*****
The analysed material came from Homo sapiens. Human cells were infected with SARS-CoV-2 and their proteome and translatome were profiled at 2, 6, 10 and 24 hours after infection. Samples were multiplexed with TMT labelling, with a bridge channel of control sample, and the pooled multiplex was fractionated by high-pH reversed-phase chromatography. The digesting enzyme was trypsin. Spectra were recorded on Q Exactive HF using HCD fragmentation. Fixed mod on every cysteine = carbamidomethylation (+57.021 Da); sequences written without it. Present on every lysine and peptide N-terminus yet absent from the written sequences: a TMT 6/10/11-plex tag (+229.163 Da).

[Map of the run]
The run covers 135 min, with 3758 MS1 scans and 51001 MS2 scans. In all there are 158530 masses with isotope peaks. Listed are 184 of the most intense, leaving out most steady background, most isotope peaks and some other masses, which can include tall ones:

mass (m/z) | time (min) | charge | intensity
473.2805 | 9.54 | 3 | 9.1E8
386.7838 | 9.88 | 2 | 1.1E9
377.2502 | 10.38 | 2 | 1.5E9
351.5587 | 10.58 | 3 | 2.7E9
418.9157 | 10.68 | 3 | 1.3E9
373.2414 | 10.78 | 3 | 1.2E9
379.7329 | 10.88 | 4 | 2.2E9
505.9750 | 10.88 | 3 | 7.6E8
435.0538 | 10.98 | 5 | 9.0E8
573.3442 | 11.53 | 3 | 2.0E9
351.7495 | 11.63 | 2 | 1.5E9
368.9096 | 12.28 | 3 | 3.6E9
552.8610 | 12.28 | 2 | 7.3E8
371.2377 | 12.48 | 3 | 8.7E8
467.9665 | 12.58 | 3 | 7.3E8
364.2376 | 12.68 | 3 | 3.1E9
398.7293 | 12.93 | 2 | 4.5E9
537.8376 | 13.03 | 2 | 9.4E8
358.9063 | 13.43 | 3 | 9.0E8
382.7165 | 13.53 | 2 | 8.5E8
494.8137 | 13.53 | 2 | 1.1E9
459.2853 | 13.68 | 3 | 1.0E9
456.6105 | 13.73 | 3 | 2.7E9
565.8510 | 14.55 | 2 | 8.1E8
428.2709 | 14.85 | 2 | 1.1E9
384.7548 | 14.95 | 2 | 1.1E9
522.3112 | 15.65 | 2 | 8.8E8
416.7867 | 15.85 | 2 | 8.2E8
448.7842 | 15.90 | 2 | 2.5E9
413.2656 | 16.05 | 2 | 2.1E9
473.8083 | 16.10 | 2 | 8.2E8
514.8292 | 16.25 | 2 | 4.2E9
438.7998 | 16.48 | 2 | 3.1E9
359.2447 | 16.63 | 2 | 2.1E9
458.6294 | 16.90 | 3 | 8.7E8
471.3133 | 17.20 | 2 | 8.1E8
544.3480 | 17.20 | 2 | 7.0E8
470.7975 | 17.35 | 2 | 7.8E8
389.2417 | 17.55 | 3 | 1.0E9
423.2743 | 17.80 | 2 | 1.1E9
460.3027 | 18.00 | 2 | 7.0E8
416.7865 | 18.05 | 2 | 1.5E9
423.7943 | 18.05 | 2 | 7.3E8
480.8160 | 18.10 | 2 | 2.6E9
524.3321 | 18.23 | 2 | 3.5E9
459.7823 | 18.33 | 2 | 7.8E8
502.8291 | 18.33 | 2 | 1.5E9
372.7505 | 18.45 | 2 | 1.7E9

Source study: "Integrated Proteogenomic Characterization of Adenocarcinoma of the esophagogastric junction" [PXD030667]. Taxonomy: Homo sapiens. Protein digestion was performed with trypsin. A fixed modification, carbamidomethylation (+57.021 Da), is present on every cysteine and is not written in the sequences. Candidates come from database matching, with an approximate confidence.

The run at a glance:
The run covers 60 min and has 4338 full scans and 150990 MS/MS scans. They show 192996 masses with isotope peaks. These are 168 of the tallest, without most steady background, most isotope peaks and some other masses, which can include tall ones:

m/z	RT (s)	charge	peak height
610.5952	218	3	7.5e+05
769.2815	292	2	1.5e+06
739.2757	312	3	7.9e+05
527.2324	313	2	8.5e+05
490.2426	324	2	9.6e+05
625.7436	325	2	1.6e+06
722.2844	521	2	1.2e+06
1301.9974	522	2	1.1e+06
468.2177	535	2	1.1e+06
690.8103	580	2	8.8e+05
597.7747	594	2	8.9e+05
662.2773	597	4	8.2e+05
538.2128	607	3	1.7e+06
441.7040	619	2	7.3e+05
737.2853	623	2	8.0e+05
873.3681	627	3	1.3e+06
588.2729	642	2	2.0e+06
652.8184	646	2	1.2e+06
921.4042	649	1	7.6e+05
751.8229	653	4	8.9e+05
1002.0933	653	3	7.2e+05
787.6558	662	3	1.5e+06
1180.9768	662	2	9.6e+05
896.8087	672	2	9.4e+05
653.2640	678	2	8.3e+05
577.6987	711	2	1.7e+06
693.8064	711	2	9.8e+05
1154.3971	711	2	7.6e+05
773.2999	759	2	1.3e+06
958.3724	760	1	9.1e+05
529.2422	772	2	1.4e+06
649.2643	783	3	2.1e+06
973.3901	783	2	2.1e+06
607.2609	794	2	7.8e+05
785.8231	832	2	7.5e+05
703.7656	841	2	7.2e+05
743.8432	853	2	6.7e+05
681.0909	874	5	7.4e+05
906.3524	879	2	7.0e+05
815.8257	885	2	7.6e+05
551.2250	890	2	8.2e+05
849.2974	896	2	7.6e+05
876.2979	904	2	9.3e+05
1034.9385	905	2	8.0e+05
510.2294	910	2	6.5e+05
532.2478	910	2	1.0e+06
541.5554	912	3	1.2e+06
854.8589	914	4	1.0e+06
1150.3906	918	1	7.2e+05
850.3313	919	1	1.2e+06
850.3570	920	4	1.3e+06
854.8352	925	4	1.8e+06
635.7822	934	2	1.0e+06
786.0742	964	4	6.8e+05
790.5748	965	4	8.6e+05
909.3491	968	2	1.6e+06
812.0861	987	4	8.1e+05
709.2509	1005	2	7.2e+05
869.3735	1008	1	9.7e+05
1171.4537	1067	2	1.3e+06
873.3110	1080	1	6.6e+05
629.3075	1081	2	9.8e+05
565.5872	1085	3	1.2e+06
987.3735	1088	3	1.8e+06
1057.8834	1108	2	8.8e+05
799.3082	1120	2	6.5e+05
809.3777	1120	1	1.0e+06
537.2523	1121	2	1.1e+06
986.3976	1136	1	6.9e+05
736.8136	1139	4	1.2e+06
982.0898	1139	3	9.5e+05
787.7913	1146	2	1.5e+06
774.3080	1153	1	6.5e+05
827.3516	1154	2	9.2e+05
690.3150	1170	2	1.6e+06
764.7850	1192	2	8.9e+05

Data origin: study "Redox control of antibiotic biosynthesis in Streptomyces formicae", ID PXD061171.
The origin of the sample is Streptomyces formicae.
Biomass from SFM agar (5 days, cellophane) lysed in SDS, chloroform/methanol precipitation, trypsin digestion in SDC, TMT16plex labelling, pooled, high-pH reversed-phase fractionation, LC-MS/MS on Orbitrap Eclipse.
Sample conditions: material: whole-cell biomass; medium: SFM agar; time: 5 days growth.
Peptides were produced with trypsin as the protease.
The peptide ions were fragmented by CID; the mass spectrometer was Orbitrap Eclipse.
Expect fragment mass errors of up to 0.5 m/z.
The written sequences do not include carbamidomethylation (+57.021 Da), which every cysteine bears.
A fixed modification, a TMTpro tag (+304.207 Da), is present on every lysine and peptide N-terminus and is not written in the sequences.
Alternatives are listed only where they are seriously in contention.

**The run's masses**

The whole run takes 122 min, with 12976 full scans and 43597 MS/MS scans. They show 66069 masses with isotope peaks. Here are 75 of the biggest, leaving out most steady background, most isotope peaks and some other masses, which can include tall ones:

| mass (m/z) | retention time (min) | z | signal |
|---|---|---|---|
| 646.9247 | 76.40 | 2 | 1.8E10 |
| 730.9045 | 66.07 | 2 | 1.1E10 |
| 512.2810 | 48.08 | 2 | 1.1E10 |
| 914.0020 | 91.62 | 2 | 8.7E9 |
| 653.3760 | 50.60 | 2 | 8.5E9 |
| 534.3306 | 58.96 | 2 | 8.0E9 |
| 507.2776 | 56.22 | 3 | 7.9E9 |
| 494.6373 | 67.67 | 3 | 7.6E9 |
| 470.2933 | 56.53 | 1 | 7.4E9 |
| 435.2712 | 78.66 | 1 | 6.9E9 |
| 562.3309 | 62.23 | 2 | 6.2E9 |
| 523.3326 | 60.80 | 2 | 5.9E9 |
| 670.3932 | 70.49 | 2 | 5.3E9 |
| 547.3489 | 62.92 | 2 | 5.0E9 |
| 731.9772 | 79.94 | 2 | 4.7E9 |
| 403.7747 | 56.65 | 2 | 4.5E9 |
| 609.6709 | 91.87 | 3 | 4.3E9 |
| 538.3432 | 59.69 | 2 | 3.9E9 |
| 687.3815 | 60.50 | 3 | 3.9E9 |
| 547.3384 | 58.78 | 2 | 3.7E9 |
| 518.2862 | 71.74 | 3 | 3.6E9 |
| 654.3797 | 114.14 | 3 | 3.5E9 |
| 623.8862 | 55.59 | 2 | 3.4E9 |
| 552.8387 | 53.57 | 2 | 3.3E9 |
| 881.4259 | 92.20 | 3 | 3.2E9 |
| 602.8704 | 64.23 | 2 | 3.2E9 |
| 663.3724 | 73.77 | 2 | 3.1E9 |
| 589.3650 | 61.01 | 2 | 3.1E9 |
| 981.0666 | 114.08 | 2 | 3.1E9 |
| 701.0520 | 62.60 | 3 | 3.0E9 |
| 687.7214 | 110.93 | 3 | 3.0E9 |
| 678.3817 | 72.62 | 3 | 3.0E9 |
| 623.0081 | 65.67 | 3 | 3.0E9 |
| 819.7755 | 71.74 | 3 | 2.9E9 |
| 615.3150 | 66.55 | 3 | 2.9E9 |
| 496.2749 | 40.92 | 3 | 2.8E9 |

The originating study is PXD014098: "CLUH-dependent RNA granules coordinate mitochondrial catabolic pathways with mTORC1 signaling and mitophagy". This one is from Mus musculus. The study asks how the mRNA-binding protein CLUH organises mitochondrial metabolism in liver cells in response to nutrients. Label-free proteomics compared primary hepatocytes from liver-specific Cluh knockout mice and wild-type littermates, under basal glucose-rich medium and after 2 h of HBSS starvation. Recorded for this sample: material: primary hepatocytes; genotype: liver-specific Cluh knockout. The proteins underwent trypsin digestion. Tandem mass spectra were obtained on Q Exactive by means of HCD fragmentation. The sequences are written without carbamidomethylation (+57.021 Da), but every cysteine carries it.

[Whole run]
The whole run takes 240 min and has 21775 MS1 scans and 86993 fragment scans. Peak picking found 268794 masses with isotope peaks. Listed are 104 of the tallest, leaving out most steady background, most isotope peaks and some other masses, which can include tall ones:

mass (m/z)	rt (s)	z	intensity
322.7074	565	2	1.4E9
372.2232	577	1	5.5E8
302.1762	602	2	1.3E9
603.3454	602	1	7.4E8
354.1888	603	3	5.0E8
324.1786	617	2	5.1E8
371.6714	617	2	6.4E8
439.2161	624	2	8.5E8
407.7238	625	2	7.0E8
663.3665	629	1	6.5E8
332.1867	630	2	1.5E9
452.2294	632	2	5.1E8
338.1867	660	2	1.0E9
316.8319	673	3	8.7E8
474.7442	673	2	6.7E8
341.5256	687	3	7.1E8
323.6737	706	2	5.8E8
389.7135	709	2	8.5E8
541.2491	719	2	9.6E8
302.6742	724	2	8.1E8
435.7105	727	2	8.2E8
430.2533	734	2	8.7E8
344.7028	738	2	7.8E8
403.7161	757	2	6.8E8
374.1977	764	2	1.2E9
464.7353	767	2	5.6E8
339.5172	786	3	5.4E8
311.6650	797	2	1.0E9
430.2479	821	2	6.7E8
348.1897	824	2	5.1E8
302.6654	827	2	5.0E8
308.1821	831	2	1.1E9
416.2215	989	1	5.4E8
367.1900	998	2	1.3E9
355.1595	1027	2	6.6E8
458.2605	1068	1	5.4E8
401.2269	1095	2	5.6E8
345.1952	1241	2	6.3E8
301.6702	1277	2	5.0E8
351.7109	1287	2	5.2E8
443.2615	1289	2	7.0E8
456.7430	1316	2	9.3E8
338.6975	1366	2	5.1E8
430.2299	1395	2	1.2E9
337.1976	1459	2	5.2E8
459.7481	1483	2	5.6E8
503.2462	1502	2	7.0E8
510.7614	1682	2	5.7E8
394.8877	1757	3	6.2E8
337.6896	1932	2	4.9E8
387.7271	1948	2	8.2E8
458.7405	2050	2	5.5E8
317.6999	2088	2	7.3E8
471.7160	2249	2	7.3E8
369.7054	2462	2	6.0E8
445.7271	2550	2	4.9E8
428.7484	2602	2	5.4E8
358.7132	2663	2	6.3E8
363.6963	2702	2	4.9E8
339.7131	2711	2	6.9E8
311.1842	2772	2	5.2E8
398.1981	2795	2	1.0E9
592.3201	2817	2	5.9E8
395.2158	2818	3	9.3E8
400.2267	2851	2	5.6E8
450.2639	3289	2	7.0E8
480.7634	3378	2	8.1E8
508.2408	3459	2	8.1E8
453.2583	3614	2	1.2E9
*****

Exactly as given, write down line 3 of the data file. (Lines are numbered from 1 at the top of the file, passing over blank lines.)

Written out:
The run covers 135 min, with 3758 MS1 scans and 51001 MS2 scans. In all there are 158530 masses with isotope peaks. Listed are 184 of the most intense, leaving out most steady background, most isotope peaks and some other masses, which can include tall ones: